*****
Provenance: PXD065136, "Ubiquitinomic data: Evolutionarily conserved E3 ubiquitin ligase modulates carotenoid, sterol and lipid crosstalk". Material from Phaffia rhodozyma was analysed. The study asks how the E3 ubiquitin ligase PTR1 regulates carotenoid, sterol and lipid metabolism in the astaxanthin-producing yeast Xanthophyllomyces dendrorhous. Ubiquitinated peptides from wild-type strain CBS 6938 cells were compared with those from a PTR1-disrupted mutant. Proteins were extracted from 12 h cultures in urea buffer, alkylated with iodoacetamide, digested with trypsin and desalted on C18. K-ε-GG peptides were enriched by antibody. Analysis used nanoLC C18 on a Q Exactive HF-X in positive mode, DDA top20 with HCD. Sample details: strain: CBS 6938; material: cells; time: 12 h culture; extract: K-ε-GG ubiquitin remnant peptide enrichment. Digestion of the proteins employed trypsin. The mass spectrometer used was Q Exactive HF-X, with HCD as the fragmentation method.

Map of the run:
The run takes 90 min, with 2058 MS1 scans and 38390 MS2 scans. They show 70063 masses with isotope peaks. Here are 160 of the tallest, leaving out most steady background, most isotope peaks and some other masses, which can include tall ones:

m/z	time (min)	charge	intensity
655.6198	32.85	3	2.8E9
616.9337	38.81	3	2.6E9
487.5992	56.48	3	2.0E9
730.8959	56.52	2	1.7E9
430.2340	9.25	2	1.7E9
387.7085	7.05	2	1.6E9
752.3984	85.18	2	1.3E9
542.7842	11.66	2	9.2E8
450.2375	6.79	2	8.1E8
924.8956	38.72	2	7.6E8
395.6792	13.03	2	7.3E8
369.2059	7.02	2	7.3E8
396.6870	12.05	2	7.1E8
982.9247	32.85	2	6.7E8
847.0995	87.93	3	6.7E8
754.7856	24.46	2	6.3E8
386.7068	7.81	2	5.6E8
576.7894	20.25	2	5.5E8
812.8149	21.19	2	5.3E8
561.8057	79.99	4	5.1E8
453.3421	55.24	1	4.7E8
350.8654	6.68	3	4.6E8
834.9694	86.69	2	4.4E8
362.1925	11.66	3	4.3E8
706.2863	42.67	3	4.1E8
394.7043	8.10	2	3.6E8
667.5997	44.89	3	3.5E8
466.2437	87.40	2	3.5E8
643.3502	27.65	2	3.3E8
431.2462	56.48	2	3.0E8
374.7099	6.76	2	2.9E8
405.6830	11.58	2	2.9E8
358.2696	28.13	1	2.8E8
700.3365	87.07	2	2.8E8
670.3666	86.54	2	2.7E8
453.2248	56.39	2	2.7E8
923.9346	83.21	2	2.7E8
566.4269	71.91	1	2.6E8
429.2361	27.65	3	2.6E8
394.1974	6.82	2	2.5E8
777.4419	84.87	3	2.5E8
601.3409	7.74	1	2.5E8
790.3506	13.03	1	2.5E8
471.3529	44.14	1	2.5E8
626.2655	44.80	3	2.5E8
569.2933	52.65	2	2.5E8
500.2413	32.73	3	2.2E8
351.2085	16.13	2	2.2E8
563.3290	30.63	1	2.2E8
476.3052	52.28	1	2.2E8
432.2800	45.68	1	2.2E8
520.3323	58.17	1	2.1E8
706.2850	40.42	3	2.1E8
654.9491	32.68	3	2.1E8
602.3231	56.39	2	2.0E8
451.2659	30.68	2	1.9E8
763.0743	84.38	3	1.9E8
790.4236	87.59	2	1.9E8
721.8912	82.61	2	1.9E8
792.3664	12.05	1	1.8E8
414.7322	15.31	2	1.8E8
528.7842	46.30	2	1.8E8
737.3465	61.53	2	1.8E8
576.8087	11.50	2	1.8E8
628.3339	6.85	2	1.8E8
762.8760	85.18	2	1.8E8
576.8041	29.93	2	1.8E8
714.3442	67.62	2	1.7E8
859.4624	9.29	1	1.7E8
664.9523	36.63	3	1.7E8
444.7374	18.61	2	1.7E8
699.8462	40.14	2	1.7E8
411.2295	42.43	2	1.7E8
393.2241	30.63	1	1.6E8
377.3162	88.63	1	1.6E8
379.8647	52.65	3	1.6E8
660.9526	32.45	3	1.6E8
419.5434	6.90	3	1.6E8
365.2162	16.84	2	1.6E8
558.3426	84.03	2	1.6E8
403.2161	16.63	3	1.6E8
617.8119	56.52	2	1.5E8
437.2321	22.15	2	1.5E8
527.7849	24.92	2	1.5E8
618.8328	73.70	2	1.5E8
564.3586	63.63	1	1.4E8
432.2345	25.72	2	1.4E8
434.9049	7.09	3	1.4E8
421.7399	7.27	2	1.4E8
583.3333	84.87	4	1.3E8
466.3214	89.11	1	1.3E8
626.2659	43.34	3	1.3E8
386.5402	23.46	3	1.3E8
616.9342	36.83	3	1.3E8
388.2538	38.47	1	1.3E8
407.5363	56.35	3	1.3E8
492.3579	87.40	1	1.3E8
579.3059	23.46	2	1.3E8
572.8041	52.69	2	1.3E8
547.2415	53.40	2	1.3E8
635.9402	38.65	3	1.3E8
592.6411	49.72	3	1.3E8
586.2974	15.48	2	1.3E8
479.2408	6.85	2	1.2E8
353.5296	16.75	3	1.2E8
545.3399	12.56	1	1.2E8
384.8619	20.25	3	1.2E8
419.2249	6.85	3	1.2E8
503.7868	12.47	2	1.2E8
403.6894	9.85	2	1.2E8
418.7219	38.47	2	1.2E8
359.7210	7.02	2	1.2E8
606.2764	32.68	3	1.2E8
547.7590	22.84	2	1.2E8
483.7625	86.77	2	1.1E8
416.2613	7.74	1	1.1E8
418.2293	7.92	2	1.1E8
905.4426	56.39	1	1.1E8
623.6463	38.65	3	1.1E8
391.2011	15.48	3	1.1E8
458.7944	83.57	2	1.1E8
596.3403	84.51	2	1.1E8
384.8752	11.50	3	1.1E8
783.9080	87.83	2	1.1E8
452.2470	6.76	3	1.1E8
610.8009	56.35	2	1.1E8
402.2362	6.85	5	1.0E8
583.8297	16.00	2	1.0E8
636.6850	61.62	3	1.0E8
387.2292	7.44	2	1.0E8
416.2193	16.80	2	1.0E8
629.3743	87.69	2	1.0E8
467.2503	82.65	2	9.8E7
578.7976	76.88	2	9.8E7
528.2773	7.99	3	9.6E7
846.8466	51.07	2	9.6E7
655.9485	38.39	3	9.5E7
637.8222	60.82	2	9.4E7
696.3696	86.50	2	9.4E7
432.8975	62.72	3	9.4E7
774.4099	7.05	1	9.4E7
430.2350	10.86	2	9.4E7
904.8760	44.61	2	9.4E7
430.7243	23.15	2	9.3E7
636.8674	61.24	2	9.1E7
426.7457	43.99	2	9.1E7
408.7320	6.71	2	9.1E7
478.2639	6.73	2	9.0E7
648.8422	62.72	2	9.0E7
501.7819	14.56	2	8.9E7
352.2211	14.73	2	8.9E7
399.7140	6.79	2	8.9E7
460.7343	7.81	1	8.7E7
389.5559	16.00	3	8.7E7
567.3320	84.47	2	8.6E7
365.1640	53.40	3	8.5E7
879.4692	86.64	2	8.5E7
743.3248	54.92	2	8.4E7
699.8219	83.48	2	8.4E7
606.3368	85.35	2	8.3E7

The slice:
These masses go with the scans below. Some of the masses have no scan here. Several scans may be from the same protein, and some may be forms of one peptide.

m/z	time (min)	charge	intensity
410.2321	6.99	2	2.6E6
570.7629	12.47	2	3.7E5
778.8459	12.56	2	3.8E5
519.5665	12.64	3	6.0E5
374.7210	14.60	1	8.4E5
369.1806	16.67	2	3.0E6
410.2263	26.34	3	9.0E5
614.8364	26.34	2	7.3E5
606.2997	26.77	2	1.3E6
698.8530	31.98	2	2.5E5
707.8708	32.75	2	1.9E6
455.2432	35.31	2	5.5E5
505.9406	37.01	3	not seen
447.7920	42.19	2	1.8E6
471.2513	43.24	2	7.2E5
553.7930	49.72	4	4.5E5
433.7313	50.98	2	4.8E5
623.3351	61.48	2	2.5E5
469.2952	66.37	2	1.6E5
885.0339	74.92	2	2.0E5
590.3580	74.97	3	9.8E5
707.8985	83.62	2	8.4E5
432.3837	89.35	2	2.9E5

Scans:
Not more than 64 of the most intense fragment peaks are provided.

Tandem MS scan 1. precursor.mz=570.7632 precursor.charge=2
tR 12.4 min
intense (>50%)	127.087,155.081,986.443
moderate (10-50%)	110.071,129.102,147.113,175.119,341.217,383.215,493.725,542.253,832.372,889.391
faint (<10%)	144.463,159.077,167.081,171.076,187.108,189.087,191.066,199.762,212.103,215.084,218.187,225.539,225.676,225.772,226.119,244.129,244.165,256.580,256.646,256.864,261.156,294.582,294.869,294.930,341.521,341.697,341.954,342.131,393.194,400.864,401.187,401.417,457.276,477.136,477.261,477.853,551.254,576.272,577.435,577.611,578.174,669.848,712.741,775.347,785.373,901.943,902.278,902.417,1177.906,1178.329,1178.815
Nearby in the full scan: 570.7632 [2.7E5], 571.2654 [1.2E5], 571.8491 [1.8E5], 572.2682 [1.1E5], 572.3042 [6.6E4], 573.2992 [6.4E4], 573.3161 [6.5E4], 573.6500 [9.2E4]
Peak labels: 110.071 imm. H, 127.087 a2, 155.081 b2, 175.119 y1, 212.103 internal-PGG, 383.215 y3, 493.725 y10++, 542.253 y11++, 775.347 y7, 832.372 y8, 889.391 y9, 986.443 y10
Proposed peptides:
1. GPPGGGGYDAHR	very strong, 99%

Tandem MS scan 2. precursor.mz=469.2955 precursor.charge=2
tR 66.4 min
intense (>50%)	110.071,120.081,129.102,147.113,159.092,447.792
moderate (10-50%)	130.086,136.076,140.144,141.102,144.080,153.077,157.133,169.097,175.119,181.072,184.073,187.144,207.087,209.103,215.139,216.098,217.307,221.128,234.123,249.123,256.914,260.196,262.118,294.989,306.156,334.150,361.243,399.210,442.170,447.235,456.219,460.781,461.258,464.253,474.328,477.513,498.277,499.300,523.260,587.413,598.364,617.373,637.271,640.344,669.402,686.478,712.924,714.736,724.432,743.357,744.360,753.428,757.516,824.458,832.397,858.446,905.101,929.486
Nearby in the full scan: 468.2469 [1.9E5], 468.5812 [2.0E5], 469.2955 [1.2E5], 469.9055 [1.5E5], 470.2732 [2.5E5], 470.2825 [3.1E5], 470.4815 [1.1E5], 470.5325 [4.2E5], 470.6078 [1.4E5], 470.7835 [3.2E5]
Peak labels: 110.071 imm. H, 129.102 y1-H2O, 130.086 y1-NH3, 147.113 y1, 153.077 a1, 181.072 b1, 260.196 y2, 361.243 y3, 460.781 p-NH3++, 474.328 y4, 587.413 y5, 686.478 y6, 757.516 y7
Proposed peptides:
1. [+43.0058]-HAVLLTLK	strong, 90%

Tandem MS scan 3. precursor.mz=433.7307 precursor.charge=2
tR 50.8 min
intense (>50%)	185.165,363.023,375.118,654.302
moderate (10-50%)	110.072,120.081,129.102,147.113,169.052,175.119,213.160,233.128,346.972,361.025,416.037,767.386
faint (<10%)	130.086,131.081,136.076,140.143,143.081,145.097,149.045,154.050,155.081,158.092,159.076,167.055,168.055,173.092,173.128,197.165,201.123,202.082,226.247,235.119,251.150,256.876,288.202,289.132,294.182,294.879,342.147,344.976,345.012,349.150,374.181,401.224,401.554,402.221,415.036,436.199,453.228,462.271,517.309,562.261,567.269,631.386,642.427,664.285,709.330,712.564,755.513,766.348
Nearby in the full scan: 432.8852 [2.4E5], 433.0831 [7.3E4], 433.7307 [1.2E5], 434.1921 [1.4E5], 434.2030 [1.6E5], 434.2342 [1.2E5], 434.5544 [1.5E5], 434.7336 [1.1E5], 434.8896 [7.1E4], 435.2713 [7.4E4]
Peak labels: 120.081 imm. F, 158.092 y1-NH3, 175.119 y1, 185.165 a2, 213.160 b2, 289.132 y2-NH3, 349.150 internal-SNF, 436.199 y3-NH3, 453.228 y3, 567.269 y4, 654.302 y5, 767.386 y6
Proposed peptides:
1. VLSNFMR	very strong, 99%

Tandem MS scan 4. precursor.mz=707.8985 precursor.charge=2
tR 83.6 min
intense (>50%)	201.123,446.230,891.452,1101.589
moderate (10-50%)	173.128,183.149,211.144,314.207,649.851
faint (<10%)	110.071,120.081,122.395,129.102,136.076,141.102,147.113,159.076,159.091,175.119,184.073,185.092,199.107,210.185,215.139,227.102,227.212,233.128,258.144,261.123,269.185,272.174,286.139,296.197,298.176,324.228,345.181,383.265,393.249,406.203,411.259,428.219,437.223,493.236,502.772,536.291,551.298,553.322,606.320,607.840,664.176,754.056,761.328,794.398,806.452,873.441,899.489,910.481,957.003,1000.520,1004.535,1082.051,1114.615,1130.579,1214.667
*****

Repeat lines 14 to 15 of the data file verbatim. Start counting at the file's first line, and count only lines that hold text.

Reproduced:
924.8956	38.72	2	7.6E8
395.6792	13.03	2	7.3E8